There’s no place like Ne­braska for beef

China Daily (Hong Kong) - - PAGE TWO -

I had to chuckle when I read a re­cent story in China Daily about how Terry Branstad, the new US am­bas­sador to China, had a wish ful­filled shortly af­ter ar­riv­ing in Bei­jing to take up his new post.

It seems that Branstad, the for­mer gov­er­nor of the US state of Iowa, had re­marked to a Chi­nese trade del­e­ga­tion vis­it­ing Iowa be­fore his de­par­ture that he sure would like to have some US beef once he got to Bei­jing.

China had just re­newed im­ports of US beef since a ban was im­posed in 2003 fol­low­ing a mad cow dis­ease scare, and Branstad wanted to get his fork into the good stuff.

As China Daily duly noted,

This Day, That Year

his “wish came true when Branstad had prime rib from Ne­braska to cel­e­brate the re­turn of US beef to China”.

That’s right — Ne­braska beef, not Iowa.

I hail from Ne­braska. There’s a ri­valry be­tween neigh­bors Ne­braska and Iowa that mostly in­volves beef, corn, wheat and foot­ball. But beef is the meat and pota­toes of the friendly ri­valry, and, in my hum­ble opin­ion, Ne­braska wins hands (or hoofs) down.

For starters, Ne­braska, not Iowa, is home to the world­fa­mous Omaha Steaks. When I was grow­ing up in Omaha — the city on the river that di­vides Ne­braska and Iowa — we of­ten drove past the cat­tle stock­yards, which at that time stretched clear to the hori­zon along L Street (al­though the stench in sum­mer from feeder lots and pack­ing houses went far be­yond).

Beef, to put it mildly, is in our blood. Ac­cord­ing to the Ne­braska Beef Coun­cil, “Cat­tle out­num­ber Ne­braskans nearly 4 to 1.” Ad­di­tion­ally, it says, “Nearly 5 mil­lion head are fin­ished and mar­keted in Ne­braska” each year, com­pared with fewer than 2 mil­lion in Iowa.

As a teen, when I hap­pily flipped burg­ers at Omaha’s very own Bronco’s Burg­ers (whose cheese­burg­ers, by the way, War­ren Buf­fett him­self is said to ap­pre­ci­ate), we got our fresh ground beef, the best I’ve ever seen or tasted, each morn­ing from Ak­sar­ben Beef. In case you hadn’t no­ticed, that’s Ne­braska (not Iowa) spelled back­ward.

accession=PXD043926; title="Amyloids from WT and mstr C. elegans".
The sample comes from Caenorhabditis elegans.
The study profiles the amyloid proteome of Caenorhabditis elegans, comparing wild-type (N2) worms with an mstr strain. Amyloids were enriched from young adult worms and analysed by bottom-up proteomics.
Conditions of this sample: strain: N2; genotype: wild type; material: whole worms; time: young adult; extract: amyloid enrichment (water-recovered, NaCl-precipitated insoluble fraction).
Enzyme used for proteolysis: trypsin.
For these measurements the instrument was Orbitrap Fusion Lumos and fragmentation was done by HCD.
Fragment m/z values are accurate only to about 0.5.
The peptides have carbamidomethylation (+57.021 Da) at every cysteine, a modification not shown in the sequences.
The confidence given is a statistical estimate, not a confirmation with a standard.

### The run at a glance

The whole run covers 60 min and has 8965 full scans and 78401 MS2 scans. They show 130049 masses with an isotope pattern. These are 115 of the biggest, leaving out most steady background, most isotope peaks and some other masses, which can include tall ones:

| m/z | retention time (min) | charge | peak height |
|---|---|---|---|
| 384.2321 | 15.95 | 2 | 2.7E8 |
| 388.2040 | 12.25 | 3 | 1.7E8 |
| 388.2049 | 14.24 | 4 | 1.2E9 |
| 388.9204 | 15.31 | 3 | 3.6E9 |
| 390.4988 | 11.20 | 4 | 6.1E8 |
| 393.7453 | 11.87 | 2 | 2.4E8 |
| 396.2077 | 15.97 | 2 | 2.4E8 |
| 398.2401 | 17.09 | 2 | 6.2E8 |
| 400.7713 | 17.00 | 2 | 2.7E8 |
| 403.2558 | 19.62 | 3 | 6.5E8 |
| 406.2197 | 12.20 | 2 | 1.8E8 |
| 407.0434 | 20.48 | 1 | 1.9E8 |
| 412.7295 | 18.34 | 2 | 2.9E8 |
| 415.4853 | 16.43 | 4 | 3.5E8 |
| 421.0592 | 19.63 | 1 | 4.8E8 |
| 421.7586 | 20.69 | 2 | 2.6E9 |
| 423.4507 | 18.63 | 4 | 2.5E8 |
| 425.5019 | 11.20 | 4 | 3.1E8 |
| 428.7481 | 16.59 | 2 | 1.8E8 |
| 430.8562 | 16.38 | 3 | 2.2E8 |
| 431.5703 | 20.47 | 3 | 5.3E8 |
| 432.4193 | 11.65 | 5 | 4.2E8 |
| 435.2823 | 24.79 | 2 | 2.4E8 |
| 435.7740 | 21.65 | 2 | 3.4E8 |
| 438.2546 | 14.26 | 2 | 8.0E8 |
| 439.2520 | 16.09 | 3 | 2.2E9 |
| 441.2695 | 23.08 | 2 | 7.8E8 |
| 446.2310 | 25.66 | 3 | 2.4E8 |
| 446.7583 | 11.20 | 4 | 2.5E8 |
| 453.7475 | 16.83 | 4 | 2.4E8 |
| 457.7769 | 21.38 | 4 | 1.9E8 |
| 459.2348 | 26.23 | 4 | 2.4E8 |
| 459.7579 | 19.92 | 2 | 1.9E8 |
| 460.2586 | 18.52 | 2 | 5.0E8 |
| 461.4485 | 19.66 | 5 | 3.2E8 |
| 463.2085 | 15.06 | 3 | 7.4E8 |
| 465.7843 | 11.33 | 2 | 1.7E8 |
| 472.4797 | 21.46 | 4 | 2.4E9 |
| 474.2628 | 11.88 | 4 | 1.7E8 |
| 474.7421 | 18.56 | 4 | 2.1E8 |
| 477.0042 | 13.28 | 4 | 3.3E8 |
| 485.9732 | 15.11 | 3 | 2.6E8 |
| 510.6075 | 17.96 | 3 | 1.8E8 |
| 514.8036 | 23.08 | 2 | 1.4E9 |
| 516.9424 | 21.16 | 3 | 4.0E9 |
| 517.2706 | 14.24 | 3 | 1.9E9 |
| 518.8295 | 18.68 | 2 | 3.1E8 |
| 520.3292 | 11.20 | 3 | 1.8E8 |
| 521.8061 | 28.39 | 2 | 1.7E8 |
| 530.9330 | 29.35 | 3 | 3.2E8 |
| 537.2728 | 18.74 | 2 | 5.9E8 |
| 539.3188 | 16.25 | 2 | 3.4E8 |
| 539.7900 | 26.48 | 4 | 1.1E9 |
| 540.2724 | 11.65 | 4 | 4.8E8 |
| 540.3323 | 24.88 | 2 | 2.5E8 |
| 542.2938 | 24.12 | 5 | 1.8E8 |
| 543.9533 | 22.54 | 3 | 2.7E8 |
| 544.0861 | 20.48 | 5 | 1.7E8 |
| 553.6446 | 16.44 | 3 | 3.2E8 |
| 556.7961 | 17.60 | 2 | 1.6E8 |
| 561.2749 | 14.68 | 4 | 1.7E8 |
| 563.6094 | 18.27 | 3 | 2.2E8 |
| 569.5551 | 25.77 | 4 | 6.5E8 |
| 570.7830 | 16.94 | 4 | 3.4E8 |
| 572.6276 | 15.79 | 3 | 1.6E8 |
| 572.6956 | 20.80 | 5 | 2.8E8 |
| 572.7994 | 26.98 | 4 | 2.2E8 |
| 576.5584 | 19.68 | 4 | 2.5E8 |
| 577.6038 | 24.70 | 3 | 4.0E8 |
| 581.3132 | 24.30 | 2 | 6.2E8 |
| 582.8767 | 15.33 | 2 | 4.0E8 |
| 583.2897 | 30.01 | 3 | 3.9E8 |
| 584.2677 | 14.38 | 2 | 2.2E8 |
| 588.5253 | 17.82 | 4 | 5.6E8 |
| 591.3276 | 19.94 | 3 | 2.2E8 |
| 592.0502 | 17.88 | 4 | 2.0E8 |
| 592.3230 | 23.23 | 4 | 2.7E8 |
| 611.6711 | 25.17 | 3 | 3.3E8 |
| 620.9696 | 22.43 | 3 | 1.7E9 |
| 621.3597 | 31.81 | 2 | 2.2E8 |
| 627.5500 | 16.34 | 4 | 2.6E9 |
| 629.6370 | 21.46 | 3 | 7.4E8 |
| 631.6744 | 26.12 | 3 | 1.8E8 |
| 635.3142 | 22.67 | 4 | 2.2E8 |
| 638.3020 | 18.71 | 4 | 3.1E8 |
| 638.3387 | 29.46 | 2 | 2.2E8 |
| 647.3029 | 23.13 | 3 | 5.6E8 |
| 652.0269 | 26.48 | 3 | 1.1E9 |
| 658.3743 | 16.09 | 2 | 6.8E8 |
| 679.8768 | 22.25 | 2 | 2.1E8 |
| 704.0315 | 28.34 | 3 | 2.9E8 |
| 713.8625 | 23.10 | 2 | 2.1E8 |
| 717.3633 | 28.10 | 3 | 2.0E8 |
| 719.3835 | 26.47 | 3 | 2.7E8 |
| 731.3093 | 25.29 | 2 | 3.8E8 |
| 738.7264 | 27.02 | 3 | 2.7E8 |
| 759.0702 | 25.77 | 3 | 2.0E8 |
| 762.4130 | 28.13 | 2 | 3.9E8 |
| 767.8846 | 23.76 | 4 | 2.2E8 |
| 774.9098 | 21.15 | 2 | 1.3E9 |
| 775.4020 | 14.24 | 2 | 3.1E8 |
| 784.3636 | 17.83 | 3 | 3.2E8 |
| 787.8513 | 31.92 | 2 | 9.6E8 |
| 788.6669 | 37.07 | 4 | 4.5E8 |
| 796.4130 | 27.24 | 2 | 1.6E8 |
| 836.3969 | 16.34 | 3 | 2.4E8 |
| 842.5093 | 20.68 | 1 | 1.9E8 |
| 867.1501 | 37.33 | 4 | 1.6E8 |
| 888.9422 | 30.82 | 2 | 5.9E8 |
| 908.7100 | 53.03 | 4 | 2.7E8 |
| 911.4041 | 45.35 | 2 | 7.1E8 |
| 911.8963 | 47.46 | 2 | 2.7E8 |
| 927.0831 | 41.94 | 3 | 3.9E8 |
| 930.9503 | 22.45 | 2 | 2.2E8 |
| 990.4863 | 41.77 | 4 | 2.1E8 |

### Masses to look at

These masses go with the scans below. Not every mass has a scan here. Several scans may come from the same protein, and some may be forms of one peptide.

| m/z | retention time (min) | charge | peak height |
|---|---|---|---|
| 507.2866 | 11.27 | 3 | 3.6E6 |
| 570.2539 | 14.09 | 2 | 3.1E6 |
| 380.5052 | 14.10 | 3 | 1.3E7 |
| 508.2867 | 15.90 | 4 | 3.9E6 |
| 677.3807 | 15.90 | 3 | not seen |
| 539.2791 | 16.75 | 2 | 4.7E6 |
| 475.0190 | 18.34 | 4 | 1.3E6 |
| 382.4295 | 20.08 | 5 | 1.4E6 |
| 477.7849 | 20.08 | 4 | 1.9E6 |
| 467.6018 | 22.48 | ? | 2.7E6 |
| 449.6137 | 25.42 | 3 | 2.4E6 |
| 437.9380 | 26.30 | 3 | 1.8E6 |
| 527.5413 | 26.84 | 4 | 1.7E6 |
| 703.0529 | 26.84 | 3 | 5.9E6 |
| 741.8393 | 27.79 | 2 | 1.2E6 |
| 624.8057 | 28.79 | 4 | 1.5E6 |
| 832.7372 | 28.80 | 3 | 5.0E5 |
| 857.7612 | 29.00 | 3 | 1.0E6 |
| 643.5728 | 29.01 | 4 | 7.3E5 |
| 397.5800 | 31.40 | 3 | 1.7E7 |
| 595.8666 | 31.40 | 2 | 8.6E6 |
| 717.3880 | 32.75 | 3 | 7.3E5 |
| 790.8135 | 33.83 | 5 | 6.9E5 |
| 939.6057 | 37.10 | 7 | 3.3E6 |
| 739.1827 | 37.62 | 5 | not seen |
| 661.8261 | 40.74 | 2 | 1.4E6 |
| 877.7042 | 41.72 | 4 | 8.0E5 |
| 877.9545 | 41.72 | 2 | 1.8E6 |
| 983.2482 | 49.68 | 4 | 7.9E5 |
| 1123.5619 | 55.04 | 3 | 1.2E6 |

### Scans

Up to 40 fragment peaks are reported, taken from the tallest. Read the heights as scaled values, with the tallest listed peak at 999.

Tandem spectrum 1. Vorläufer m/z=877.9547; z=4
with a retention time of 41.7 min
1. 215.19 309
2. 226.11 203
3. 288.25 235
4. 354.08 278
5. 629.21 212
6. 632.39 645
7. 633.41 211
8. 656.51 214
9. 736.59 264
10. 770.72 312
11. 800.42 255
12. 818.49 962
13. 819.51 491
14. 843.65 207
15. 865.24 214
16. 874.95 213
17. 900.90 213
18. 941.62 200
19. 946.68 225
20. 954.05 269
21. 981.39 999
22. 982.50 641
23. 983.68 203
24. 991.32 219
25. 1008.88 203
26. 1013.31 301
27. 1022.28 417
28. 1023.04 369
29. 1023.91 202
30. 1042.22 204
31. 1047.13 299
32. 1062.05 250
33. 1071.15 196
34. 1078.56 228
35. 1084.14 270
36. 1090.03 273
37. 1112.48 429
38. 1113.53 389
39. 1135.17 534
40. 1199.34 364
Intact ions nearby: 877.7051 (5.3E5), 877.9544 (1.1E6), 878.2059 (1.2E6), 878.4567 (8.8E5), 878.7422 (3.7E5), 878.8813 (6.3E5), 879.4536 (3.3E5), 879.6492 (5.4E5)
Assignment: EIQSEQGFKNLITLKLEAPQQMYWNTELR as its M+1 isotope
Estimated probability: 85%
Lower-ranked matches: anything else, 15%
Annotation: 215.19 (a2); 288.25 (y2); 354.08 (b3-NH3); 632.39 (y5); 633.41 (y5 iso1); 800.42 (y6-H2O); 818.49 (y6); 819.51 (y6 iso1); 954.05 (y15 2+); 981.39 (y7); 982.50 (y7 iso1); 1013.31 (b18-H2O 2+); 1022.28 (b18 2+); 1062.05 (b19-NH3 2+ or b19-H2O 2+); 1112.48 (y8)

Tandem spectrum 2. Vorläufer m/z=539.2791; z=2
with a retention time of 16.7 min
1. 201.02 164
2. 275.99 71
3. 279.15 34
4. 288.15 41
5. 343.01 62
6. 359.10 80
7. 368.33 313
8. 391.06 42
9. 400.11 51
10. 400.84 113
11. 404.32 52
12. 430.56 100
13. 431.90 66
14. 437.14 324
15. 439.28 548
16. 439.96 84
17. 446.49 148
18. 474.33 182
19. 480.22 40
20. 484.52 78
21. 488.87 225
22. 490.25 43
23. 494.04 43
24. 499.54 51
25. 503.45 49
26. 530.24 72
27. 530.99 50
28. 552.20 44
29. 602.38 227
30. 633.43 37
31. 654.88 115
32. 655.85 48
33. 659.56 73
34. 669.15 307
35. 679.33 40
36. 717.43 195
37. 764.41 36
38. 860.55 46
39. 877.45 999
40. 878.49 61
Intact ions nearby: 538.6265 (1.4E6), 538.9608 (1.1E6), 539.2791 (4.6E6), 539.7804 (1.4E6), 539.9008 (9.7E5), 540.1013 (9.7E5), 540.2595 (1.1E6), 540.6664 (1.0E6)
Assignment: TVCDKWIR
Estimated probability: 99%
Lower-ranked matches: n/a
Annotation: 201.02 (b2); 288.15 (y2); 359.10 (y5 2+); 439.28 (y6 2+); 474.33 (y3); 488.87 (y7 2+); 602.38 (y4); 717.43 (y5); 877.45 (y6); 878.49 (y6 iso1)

So, be­ing a true Ne­braska Corn­husker (corn is an­other trade­mark of the state, and it just so hap­pens that qual­ity beef is corn- or grass-fed), I nat­u­rally had a good laugh when I read the re­cent Page 1 ar­ti­cle about Iowa’s vis­it­ing agri­cul­tural del­e­ga­tion.

It was heart­warm­ing to know that Branstad, whose state can brag quite rightly of hav­ing a spe­cial place in the heart of Pres­i­dent Xi Jin­ping, was none­the­less up­staged right here in Bei­jing by the true beef cham­pion — Ne­braska.

None­the­less, good-na­tured prime rib­bing aside, I join many Chi­nese in be­ing glad that Branstad, the “Iowa nice” gen­tle­man who was the long­est-run­ning gov­er­nor in US his­tory, won the am­bas­sador­ship to Bei­jing.

Af­ter all, he and I both hail from the heart­land of Amer­ica, and it’s good to know the na­tion shares its bread­bas­ket, and beef brisket, with its good friend China.

I’ve cer­tainly got no beef with that.

Con­tact the writer at jameshealy@ chi­nadaily.com.cn

SERGEI GRITS / AS­SO­CI­ATED PRESS

A bee and an ant feed on chamomile nec­tar in a field on the out­skirts of Minsk, Be­larus, on Fri­day.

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